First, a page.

Monday, October 7, 2019

“Non-Farm Uses” within the Agricultural Land Reserve. A benefit or detriment to food security in our region?

Back in 2010, I released a report about the status of the Agricultural Land Reserve (ALR) in Metro Vancouver. The ALR was created in the 1970s by the provincial government to protect farmland in BC. The idea was that anything done within the ALR should not limit the future potential of farming.

The report I put together was titled, “Decade of Exclusions? A Snapshot of the Agricultural Land Reserve from 2000 – 2009 in the South of Fraser.” I had to visit the Agricultural Land Commissions (ALC) offices in Burnaby several times to comb through a decade’s worth of applications. It was a long process to put that report together.

Landowners and government can apply to have land removed from the ALR. They can also apply for “non-farm uses” within the ALR. While removing land from the ALR is generally controversial and creates headlines, “non-farm uses” that keep land within the ALR on paper, but lock land out of being farmed in the future tend to fly under the radar.

Between 2000 and 2009, transportation project in the ALR were responsible for two-thirds of land being unable to be farmed. Select chart to enlarge.

When I was doing my research at the time, highway projects were the “non-farm use” that was responsible for a large reduction in farmable land in the South of Fraser.

[Transportation] uses remove the ability of land to be farmed in the future and none of these uses get reported as land excluded from the ALR. This leads to an incomplete picture of the ALR as the only readily available information from the ALC is inclusion and exclusion data. For all intents and purposes land used for transportation is land excluded from the ALR.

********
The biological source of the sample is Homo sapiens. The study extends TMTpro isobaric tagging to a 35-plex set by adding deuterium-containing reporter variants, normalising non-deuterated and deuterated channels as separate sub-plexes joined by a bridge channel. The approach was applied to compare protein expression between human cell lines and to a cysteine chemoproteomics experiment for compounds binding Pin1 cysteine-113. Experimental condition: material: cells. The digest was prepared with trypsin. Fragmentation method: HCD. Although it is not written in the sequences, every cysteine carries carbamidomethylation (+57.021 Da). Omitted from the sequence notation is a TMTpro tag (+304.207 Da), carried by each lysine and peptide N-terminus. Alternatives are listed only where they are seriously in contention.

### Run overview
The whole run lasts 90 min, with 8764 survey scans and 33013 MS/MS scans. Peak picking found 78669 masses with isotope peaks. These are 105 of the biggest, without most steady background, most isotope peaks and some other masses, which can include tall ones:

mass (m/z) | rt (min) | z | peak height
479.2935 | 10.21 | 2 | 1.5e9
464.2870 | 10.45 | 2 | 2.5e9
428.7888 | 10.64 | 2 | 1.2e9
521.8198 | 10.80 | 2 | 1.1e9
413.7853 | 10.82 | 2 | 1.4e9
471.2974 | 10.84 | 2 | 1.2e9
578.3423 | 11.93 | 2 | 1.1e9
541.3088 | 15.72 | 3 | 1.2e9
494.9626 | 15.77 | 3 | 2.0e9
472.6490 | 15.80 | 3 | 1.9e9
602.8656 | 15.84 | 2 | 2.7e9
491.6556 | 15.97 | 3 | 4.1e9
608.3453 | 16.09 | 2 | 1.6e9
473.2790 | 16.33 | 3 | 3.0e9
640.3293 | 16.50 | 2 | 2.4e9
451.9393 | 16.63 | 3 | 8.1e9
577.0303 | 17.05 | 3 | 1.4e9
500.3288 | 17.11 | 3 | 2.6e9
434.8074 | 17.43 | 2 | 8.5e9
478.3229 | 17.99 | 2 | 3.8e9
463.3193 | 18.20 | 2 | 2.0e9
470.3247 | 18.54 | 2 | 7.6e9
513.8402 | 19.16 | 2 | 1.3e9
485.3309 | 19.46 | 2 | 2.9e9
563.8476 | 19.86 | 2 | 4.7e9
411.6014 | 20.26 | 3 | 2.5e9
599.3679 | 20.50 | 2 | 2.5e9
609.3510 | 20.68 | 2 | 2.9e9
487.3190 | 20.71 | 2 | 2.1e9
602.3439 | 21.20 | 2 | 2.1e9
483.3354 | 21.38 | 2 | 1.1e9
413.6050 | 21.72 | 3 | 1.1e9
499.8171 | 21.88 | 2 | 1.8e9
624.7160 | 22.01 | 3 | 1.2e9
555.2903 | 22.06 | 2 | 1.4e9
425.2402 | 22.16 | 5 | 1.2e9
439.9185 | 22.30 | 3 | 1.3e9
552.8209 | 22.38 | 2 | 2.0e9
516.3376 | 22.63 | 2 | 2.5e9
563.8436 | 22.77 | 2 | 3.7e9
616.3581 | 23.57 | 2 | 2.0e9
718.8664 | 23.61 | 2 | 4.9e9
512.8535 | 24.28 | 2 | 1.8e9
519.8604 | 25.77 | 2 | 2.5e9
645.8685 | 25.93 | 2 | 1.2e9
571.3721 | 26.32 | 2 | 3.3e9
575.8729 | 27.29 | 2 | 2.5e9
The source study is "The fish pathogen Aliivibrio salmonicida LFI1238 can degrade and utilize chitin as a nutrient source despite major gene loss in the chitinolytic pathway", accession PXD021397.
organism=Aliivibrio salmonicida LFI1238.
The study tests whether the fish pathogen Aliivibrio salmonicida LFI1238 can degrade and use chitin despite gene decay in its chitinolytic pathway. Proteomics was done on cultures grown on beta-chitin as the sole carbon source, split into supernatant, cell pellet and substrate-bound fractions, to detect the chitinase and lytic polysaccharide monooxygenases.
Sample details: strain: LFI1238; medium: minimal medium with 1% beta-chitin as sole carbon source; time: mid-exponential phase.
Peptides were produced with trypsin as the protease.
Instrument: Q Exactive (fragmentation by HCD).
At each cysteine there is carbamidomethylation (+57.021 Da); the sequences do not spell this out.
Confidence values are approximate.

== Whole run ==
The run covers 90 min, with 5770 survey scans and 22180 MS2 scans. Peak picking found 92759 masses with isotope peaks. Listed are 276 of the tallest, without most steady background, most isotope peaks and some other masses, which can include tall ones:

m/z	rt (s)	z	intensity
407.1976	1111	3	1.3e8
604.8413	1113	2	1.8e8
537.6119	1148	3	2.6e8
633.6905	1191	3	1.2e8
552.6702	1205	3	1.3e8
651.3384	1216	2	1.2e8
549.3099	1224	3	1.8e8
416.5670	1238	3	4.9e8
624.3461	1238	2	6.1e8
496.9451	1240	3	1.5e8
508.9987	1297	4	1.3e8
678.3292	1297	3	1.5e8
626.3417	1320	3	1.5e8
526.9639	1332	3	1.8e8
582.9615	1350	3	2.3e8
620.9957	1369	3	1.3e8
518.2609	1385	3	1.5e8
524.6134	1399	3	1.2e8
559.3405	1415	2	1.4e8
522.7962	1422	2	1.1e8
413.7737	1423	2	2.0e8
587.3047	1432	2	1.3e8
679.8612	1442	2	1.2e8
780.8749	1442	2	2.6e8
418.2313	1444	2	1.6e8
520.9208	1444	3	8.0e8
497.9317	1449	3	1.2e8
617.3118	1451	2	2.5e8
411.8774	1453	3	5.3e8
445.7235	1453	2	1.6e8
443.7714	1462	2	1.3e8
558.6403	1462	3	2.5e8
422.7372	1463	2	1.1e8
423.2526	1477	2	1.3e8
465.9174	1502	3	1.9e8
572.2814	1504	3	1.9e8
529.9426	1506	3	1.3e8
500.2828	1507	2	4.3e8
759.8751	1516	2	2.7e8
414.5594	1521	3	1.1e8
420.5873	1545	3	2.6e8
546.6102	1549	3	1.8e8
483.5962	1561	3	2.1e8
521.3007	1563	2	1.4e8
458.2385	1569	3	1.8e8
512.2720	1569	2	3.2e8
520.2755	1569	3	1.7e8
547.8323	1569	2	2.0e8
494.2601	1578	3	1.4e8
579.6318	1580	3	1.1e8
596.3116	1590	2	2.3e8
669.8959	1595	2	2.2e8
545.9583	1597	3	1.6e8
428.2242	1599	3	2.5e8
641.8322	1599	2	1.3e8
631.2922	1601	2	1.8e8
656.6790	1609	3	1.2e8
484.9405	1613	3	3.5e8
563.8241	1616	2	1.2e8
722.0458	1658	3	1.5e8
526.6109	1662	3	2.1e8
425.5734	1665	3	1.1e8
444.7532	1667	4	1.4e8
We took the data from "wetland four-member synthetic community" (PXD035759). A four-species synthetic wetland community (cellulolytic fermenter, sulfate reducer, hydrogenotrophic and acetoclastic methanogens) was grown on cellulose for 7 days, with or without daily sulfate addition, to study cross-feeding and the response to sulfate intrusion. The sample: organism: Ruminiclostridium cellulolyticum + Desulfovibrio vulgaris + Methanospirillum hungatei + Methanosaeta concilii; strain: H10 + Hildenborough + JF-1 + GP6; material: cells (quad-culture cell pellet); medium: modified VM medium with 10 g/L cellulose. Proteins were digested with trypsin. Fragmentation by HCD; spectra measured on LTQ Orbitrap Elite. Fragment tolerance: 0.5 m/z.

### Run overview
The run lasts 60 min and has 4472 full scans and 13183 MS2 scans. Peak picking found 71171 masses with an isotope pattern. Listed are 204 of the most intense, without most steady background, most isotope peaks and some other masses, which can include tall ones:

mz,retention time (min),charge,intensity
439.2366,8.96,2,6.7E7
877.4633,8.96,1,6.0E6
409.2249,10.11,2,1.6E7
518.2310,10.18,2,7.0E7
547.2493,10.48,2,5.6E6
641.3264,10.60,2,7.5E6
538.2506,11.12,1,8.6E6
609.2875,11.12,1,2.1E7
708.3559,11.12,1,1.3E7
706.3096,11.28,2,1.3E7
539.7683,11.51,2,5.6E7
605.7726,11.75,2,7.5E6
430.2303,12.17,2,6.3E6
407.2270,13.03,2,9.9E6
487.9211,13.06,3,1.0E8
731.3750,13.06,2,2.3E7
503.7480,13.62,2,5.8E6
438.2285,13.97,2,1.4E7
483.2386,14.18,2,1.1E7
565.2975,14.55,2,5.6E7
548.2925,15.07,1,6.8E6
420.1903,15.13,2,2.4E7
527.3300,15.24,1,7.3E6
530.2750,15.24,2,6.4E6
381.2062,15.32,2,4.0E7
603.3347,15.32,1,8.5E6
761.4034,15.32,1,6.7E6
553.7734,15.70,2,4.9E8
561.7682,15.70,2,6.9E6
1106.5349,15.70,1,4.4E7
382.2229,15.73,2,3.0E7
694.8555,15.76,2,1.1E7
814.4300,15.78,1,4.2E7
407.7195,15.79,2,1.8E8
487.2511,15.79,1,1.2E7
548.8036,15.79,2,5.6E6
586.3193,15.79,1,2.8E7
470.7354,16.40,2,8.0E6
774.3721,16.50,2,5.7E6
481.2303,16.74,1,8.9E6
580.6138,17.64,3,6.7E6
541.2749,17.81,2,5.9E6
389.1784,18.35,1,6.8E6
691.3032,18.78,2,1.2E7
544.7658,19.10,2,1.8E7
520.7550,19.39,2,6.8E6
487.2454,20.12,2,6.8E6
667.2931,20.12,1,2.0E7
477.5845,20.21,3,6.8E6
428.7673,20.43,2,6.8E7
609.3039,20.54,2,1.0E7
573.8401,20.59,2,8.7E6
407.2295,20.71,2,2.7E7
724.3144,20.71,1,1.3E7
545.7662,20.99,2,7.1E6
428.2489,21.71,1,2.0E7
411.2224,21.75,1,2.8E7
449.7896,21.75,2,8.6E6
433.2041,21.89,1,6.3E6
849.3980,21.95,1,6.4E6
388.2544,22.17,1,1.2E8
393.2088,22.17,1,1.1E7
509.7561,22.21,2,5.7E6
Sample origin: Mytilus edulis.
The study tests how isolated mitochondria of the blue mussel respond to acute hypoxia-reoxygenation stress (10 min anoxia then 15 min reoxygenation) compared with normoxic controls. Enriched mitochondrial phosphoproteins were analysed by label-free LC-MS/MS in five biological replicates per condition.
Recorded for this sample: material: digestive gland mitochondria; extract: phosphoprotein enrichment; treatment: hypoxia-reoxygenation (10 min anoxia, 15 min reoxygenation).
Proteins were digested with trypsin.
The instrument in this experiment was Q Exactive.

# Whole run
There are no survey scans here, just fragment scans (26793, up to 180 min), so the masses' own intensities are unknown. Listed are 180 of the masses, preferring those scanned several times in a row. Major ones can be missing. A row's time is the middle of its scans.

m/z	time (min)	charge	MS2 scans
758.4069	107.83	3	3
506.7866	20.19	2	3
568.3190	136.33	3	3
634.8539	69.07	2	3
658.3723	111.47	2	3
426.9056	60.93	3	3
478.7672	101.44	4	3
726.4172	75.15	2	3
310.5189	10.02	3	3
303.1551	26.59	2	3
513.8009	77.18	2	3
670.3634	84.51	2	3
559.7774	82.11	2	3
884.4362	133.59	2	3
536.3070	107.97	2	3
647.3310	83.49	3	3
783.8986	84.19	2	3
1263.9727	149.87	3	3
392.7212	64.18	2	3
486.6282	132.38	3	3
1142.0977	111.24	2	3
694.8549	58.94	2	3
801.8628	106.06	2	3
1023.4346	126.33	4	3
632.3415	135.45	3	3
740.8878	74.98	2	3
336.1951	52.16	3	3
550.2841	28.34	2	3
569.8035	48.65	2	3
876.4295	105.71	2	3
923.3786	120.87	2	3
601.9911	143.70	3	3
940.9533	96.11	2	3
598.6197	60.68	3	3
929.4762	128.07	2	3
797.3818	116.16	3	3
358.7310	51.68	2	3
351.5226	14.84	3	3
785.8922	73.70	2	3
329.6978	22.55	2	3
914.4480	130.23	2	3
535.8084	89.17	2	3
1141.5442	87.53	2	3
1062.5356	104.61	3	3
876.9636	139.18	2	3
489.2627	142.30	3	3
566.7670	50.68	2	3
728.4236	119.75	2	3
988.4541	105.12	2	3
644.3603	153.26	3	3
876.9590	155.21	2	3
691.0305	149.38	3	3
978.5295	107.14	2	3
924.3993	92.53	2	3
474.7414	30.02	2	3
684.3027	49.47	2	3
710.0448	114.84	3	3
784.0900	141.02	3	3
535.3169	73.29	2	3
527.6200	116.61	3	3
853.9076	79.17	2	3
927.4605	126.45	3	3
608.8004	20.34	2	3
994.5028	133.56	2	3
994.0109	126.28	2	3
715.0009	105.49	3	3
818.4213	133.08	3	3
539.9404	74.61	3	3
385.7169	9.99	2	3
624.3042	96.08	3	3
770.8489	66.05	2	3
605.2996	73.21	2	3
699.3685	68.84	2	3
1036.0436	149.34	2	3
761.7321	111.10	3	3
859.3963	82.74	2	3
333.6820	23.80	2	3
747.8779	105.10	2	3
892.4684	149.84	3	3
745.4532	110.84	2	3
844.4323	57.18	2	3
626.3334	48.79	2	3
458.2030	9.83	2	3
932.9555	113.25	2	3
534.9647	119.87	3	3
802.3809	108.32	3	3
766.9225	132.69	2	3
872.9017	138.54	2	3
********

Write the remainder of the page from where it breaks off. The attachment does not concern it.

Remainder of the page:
I was happy to learn that the Institute of Sustainable Food Systems at Kwantlen Polytechnic University is working on a new project to see if these “non-farm use” and subdivision that occur within the Agricultural Land Reserve have had a positive or negative impact on farmland in Metro Vancouver. They will be looking at applications between 1997 and 2016.

The Metro Vancouver Regional District recently provided a snapshot of ALC applications in our region between 2006 and 2018. Like my findings in the previous decade, the regional district’s numbers show that exclusions —removing land from the ALR— only represented a small percentage of application which impact farmland.

All ALC applications in Metro Vancouver between 2006 and 2018. Select chart to enlarge.

I am interested to learn what the combined impact of these “non-farm use” approvals have been over the years on farmland and food production in our region. I am looking forward to reading the results of the KPU study.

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